There has been very little previous research on human evolutionary adaptation to environmental toxins. However, it is known that many of the genes that control the metabolism of poisons in the body have a large number of variants that occur with varying prevalence around the world. There may therefore be different adaptations among different populations, depending on what toxins they are exposed to in the local environment, according to Karin Broberg.

The study is a collaboration between researchers in Sweden, the US and Peru. They now hope to continue mapping genes that increase human tolerance of toxic substances.


Story Source:

The above story is based on materials provided by Lund University. Note: Materials may be edited for content and length.


Journal Reference:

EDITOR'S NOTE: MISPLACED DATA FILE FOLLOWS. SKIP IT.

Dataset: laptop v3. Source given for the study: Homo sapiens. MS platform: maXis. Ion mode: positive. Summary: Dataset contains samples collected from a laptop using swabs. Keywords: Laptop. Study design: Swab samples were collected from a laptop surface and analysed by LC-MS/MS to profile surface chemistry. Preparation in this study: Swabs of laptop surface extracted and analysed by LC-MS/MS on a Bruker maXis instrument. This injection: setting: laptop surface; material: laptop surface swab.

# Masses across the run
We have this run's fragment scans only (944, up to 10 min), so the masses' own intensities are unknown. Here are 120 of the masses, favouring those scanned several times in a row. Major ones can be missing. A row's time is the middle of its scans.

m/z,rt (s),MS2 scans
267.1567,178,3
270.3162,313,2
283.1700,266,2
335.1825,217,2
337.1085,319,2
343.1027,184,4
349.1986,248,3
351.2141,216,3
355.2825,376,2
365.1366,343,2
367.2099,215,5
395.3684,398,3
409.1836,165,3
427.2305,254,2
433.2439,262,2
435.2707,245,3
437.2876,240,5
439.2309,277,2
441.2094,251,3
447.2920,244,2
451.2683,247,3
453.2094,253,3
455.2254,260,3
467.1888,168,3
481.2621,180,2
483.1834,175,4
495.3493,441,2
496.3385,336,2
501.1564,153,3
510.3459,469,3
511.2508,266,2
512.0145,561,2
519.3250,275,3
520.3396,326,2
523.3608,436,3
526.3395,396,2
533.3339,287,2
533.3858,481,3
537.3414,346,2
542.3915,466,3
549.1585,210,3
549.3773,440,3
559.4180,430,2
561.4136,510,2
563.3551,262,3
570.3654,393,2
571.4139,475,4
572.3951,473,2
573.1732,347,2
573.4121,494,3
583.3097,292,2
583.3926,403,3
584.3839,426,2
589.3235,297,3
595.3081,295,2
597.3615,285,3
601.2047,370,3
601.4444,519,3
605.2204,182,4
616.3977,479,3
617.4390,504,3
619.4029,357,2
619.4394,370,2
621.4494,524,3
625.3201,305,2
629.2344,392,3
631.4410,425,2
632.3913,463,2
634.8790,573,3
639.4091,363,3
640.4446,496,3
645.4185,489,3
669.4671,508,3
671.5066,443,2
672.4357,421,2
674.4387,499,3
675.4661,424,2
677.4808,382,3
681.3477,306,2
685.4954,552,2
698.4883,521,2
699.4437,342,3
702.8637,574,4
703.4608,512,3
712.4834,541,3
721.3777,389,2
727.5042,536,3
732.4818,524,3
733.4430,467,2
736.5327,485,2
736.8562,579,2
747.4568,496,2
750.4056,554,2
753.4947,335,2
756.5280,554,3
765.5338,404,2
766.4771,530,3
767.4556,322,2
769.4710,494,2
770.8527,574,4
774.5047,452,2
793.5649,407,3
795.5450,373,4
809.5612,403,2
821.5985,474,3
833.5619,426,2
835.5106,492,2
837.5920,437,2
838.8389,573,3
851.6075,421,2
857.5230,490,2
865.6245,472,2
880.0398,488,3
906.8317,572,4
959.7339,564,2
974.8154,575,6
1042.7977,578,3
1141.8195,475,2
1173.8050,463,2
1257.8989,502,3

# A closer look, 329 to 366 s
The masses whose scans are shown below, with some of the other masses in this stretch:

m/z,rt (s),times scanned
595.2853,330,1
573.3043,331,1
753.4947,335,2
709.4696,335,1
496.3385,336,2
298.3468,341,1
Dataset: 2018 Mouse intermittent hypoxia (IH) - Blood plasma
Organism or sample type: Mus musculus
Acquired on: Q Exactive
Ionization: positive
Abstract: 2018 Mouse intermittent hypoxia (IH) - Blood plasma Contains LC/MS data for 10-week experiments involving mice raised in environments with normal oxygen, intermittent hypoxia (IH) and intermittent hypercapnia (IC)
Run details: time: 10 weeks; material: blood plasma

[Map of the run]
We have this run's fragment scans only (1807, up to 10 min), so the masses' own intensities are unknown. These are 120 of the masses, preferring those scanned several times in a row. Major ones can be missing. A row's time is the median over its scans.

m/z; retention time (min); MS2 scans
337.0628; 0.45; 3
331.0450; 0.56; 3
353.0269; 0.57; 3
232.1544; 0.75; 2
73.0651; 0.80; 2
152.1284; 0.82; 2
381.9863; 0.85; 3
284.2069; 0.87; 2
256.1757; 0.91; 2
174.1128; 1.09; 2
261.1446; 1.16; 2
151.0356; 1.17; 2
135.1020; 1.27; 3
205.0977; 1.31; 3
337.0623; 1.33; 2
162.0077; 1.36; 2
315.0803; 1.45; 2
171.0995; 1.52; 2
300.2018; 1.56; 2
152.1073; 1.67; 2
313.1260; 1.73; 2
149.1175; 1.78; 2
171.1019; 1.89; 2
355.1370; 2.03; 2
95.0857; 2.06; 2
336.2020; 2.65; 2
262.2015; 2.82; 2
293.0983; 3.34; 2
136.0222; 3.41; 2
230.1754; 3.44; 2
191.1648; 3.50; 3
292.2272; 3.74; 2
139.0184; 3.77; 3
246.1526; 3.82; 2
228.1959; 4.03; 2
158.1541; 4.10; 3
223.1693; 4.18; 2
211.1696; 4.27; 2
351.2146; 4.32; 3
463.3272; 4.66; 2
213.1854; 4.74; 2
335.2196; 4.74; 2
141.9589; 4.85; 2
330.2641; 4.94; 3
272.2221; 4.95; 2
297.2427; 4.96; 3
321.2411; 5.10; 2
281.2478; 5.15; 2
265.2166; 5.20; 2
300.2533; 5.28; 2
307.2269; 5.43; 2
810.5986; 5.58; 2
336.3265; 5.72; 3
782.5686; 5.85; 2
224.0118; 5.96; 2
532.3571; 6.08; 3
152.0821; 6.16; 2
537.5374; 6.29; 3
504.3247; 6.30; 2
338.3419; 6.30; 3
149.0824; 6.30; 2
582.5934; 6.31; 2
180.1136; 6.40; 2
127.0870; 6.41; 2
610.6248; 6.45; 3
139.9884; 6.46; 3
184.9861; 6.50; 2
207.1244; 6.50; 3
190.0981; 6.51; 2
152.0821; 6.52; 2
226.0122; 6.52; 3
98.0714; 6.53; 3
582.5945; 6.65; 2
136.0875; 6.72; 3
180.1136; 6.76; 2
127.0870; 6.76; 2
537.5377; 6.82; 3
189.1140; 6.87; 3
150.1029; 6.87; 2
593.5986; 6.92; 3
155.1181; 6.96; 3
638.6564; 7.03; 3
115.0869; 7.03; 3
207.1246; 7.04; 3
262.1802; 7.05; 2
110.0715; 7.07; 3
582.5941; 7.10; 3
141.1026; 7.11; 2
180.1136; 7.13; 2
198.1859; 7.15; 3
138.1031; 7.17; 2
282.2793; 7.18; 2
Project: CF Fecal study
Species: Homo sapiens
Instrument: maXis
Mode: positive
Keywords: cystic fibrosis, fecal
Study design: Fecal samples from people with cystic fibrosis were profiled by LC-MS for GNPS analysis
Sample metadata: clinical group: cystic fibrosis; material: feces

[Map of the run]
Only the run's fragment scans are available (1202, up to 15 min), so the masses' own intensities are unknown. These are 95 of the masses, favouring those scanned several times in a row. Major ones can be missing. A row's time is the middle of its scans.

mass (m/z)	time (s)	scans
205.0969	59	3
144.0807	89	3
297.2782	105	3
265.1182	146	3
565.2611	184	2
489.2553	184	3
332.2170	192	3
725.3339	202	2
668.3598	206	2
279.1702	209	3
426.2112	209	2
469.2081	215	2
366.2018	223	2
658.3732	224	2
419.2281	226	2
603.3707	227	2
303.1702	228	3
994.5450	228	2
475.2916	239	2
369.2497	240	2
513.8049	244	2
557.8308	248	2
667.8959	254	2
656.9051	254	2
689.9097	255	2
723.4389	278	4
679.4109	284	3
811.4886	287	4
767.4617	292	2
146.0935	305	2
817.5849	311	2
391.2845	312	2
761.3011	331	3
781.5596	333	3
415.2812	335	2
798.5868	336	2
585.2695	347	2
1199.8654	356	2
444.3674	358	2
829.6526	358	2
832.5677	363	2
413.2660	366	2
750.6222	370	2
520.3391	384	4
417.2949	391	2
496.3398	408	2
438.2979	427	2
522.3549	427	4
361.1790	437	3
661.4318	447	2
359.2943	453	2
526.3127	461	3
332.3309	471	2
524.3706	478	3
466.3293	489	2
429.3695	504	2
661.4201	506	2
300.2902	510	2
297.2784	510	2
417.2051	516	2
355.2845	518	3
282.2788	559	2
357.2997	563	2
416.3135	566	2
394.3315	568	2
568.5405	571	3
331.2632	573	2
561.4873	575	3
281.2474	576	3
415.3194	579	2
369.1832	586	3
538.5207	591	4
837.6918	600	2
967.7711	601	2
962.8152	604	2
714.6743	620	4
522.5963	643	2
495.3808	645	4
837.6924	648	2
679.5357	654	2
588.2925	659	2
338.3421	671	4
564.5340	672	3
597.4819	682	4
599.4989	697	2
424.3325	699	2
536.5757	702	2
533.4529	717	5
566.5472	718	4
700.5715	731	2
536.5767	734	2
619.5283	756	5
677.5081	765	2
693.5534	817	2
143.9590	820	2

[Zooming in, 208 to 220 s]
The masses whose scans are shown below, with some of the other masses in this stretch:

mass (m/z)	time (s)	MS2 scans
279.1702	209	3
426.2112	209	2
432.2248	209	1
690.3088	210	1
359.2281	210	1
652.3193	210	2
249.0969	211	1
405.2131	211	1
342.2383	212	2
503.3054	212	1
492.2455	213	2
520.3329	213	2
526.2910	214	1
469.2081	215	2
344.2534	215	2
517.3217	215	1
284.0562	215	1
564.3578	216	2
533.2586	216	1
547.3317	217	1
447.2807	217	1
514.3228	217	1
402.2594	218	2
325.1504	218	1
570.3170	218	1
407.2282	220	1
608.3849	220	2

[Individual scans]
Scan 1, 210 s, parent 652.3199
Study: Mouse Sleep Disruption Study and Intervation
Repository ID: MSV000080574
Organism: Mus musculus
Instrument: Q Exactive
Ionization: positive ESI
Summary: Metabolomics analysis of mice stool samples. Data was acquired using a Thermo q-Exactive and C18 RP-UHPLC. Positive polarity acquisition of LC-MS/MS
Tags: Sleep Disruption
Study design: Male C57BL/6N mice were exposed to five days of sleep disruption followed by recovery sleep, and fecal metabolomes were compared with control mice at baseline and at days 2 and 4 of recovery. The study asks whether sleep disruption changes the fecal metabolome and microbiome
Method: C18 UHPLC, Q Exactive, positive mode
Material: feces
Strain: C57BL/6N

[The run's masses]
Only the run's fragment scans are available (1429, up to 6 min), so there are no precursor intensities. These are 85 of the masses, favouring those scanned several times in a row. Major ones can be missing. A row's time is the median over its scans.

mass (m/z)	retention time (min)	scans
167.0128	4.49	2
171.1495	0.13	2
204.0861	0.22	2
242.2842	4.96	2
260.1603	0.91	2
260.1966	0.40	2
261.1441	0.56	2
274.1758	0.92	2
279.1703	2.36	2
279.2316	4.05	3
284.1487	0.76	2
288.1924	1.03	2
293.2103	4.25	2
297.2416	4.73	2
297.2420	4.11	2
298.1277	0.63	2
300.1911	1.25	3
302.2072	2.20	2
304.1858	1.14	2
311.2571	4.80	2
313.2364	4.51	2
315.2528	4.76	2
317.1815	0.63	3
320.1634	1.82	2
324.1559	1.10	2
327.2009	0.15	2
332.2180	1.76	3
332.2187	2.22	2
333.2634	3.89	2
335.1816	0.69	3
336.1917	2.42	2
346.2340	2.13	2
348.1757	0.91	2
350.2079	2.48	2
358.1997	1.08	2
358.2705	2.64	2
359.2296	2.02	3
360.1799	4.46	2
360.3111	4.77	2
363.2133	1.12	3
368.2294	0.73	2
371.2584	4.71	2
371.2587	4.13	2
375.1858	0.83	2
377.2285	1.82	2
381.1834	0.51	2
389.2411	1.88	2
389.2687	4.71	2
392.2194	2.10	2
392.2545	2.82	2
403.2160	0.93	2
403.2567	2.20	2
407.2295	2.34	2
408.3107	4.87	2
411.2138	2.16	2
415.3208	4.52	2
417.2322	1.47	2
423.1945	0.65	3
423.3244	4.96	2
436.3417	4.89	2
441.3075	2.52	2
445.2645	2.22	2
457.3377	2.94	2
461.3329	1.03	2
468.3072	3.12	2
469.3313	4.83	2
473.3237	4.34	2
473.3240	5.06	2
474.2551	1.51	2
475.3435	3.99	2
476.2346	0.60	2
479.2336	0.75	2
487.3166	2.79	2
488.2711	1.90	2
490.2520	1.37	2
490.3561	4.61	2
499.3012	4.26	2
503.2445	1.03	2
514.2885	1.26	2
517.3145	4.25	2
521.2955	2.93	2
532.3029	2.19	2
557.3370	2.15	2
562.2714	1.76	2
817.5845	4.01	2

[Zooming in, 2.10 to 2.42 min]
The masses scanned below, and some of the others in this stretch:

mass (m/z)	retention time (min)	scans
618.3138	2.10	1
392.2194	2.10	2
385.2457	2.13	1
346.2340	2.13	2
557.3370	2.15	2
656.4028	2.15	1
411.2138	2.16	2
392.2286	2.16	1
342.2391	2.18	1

1. Schlebusch CM, Lewis Jr. CM, Vahter M, Engström K, Tito RY, Obregón-Tito AJ, Huerta D, Polo SI, Medina ÁC, Brutsaert TD, Concha G, Jakobsson M, Broberg K. Possible Positive Selection for an Arsenic-Protective Haplotype in Humans. Environmental Health Perspectives, 2012; DOI: 10.1289/ehp.1205504

Cite This Page:

Lund University. "Genetic protection against arsenic." ScienceDaily. ScienceDaily, 16 October 2012. <www.sciencedaily.com/releases/2012/10/121016085027.htm>.
Lund University. (2012, October 16). Genetic protection against arsenic. ScienceDaily. Retrieved July 31, 2014 from www.sciencedaily.com/releases/2012/10/121016085027.htm